It’s a Hard Life I Lived

Vicki Price
Pollinate Magazine
Published in
4 min readApr 19, 2021


Conversations with a Grandmother

Photo by Nickolas Nikolic on Unsplash

I was 25 the year women won the right to vote. I had been married two years at that time and had given birth to one boy, Mathis. He died several months after. I don’t remember much about the days following his death. My husband Hans finally prying the cold, fragile body from my arms. They took my boy away. It would be a long time until I came back from that dark place. The dark place that would always be in the corner of my mind waiting for me to open the door and walk back in.

My father had been a wealthy farmer. My sister Helen and I enjoyed music lessons and were college-educated women. Mother was pampered. The extended family was prosperous. Life had been hard but blessed. Then father began to drink. Mother, not able to take the abuse, moved in with my sister to the house in town. I was left alone to care for Father on the farm. My parents never lived together again.

On March 17, 1917, I made the break from Father and married Hans. Well over 6 feet tall, with striking blue eyes, he was a handsome man. He had immigrated to this country from Norway with his father and mother. He was not yet a citizen when we wed. Custom and law dictated the woman take on the citizenship of her husband. So in 1921 when Women’s Suffrage was finally won, I was still denied the right to vote.

Father finally bankrupted the family and Mother was left destitute. With no place for her to turn I took her in. At that time my small house held five children, my husband, my mother, and me. In 1929, unable to face the struggles any longer, unable to deal with the poverty — I found her hanging in the woodshed.

One child followed another until seven filled our home to bursting. Each birthed at home. Each needing to be fed and clothed and cared for. My days of teaching at the local school were over as soon as I was married. Married women were not allowed to work outside the home. My mind was numb with the grind of caring for the children and my husband. Never having enough, the endless chores and the weight of poverty were my existence and then my husband began to drink.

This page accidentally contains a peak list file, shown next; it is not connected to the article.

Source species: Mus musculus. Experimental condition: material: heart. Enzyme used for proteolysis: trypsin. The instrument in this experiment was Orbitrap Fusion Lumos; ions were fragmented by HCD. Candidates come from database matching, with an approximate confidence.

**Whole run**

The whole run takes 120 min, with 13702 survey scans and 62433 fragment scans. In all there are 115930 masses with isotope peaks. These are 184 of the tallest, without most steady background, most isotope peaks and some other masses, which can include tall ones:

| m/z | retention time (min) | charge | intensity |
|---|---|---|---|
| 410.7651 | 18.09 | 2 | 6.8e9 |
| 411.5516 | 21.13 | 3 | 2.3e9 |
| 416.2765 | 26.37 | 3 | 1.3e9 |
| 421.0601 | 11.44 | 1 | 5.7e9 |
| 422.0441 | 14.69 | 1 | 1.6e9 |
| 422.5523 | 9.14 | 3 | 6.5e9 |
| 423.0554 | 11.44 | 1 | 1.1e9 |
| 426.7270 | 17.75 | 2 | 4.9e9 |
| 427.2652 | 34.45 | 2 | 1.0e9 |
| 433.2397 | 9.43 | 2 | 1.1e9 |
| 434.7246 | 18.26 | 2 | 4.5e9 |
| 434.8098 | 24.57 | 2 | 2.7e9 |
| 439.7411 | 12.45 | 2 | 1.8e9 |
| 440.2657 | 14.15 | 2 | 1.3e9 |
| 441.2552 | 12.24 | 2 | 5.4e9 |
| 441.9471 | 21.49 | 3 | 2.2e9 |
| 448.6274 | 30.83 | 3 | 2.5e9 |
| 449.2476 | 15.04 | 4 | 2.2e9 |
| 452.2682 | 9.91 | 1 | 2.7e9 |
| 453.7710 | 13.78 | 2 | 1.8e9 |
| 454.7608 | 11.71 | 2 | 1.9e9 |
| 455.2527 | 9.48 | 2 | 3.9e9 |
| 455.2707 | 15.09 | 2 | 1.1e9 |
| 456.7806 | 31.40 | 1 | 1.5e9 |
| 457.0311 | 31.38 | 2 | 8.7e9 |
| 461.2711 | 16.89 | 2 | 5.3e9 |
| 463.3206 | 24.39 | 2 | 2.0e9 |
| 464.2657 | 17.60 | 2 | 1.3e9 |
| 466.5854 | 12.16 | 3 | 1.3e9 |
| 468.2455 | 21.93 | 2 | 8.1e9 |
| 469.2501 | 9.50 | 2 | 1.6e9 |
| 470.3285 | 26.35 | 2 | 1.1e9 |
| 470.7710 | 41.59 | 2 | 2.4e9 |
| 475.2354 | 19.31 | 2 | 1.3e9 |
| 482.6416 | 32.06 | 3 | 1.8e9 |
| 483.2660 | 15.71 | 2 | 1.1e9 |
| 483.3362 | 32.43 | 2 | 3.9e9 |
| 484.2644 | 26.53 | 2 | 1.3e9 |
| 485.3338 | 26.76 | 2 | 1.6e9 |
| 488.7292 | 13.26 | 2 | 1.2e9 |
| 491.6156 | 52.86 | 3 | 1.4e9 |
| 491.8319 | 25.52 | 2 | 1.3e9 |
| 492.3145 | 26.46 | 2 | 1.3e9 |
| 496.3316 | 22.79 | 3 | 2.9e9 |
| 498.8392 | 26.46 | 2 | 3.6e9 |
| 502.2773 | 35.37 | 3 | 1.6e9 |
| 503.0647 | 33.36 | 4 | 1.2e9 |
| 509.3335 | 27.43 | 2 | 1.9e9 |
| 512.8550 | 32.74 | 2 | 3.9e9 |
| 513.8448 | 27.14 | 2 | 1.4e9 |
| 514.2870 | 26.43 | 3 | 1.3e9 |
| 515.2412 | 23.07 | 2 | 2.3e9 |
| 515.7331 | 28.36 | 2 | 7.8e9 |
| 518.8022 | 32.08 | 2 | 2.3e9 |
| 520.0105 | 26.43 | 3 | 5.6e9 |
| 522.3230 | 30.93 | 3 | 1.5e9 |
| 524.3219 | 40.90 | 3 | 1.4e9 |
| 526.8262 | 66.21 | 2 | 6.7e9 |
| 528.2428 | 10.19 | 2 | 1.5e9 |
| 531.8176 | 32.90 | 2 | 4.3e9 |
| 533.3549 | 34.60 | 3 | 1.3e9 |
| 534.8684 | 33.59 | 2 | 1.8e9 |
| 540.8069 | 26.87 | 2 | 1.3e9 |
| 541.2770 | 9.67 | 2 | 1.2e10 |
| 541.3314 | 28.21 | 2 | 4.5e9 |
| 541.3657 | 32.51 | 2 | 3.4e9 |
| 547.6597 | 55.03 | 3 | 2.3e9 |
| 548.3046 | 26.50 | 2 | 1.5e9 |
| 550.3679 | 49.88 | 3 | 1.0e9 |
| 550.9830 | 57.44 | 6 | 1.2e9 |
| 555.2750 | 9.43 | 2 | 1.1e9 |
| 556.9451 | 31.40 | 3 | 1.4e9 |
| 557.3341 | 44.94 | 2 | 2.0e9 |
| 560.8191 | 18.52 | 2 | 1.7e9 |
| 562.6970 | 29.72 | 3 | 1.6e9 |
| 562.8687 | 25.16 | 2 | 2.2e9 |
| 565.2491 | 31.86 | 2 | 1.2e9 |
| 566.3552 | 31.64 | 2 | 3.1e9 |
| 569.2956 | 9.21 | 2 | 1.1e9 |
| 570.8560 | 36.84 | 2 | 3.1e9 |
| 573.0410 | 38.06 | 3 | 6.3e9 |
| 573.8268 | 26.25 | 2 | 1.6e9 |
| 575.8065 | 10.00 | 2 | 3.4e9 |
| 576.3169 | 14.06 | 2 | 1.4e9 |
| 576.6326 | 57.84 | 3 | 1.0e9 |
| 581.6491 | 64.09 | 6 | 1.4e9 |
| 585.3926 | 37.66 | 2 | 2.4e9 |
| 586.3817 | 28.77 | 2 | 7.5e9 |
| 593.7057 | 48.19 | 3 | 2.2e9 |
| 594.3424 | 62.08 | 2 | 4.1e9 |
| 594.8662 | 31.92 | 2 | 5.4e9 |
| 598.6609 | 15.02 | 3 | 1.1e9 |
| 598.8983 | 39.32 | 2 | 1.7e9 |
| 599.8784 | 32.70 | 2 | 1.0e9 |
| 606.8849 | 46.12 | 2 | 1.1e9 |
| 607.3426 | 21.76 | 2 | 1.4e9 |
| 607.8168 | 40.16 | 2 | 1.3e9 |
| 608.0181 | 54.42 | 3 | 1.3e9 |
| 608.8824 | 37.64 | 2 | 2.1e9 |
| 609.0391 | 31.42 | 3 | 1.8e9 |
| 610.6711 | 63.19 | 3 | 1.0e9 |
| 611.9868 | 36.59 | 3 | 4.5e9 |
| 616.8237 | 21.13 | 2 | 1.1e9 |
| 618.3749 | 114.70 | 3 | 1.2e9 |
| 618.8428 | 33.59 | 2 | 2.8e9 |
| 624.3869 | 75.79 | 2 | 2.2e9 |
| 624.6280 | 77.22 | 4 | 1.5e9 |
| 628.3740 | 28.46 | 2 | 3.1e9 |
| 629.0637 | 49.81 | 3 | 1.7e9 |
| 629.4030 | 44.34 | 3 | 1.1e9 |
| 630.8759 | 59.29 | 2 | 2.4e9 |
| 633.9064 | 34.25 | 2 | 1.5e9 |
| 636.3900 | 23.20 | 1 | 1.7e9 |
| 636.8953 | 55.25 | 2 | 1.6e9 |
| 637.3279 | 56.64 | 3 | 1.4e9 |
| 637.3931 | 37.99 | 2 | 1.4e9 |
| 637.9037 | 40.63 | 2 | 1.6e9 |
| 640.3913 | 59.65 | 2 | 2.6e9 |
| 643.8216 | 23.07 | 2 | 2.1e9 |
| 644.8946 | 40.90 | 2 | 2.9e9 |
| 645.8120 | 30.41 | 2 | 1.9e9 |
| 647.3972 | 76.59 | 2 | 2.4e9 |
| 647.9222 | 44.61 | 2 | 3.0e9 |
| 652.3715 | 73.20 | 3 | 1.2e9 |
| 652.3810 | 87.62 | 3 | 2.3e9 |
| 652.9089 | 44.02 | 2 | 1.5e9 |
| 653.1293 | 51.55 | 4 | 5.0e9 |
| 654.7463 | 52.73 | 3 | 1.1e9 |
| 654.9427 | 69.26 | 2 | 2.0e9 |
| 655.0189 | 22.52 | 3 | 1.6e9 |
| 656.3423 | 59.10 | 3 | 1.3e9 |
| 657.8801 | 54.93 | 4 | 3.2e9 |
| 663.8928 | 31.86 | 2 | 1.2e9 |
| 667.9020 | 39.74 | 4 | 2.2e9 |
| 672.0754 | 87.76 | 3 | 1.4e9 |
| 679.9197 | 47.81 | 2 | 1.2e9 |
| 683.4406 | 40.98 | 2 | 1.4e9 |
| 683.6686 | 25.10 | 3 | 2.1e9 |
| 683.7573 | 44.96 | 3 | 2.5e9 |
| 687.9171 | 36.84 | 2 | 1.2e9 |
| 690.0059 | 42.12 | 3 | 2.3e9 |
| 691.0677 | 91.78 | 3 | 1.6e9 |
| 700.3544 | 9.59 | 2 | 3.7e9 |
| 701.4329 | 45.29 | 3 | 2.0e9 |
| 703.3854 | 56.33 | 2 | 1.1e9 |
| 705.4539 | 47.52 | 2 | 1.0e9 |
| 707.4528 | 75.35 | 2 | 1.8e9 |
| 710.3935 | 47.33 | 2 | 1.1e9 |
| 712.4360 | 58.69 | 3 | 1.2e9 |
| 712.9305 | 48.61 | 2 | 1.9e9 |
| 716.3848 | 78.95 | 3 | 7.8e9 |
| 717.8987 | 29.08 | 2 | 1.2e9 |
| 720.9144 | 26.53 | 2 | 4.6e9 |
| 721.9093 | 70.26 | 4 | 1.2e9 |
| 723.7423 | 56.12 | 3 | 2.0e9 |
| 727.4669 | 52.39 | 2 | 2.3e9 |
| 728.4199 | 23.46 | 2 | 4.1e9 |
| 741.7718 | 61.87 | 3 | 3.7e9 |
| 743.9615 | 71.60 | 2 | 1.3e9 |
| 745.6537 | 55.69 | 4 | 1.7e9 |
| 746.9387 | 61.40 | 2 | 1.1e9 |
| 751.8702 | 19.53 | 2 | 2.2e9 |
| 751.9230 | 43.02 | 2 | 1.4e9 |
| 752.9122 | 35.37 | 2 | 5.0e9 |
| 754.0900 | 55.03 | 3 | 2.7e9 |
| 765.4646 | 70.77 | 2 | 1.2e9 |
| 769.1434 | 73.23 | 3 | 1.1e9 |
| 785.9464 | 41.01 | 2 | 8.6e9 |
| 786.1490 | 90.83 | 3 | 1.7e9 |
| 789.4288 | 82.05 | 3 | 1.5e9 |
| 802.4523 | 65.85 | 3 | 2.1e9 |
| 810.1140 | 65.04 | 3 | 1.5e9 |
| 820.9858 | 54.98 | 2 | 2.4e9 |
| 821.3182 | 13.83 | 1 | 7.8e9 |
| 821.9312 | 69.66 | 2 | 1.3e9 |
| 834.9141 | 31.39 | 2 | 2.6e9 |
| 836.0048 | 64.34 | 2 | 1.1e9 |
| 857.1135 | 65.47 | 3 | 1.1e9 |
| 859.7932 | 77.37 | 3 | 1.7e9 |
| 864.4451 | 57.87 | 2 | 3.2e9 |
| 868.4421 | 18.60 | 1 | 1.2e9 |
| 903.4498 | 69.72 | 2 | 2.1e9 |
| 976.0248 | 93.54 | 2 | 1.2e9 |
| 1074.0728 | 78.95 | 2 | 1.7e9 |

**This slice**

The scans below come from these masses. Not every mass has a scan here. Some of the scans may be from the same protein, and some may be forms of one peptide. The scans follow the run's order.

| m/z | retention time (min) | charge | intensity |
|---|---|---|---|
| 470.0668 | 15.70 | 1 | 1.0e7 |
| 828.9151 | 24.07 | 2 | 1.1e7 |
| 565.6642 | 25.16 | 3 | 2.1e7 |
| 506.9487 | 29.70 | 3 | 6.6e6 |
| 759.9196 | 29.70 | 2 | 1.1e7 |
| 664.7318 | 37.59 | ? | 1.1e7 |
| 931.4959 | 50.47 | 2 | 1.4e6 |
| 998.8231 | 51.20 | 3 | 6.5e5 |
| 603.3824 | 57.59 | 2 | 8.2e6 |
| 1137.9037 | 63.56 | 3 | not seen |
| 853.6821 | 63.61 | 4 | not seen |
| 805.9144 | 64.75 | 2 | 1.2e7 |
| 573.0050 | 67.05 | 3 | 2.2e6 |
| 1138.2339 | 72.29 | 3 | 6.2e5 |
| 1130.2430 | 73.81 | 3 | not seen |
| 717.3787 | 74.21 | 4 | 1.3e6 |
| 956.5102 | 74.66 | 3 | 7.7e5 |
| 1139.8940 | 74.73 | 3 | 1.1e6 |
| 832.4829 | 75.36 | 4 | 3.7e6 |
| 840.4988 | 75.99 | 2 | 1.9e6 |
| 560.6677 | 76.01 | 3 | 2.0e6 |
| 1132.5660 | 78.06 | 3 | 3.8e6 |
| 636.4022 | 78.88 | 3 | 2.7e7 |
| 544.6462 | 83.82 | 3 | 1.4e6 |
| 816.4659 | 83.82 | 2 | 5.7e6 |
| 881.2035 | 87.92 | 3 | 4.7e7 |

He said it was medicinal. He was having headaches from the dynamite blasts he set off at his work building roads. At the bar, he gambled at cards and lost what little money he made. He started to sell off the barn, the tractor, his mules — anything that he could get his hands on to support his drinking. He became abusive to me and the children. It was during this time that my last child was born. My eldest daughter acted as my midwife. This was during the middle of the Great Depression. The struggles had mounted, I often had nothing but bread and lard to feed the children and now one more mouth.

That dark place called my name, I opened the door and walked through to oblivion. The ambulance had been called to take me away. I was floating in a catatonic state. Non-responsive, finally free of the struggle. I would spend months in the mental institute while my eldest daughter cared for the family, including the new baby girl. Occasionally I would get near to returning, then the challenges I would face at home pushed me back to the darkness. I so needed to hide from it all. A visit from family reminded me of those children who desperately needed me. I finally made up my mind to get well, to take charge. I left the dark place behind and returned home.

In 1939 I again became a citizen of this country. Something that was always put off in the hustle of daily life. I went back to college and re-certified as a teacher. The house which we nearly lost to back taxes was put in my name when my son-in-law paid off the tax debt to prevent Hans from selling that too. I went back to work and supported the family relying only on myself. Hans’ abuse had ended when my youngest son challenged him and won. We reached something of an agreement to co-exist but the affection was never re-kindled. I would hold tight to my grudge against him until the day I died.

The children were gone, spread across several states; only Marge remained close. It was her and her family that took me to the bus stop or train station for my summer travels. Once my teaching years were over, I spent summer vacations on the road. Traveling the country, sending home postcards, finally free from all the responsibility. I was who I had always meant to be. An educated woman, curious to explore my world, and unafraid to do it all on my own. Hans was never invited along. My life was so different from my children and grandchildren — women who have grown into their new freedoms, choosing their lives in a way no woman of my time was allowed. They control the number of children they bring into the world, they vote, they are educated in fields I was denied. The world is theirs, may they grab this life with their hearts and both hands. It is all too short.

© Vicki Price 2021



Vicki Price
Pollinate Magazine

I am a full time guitar playing song writer. Working with my husband Joe we have spent our lives traveling across the nation playing our brand of country blues.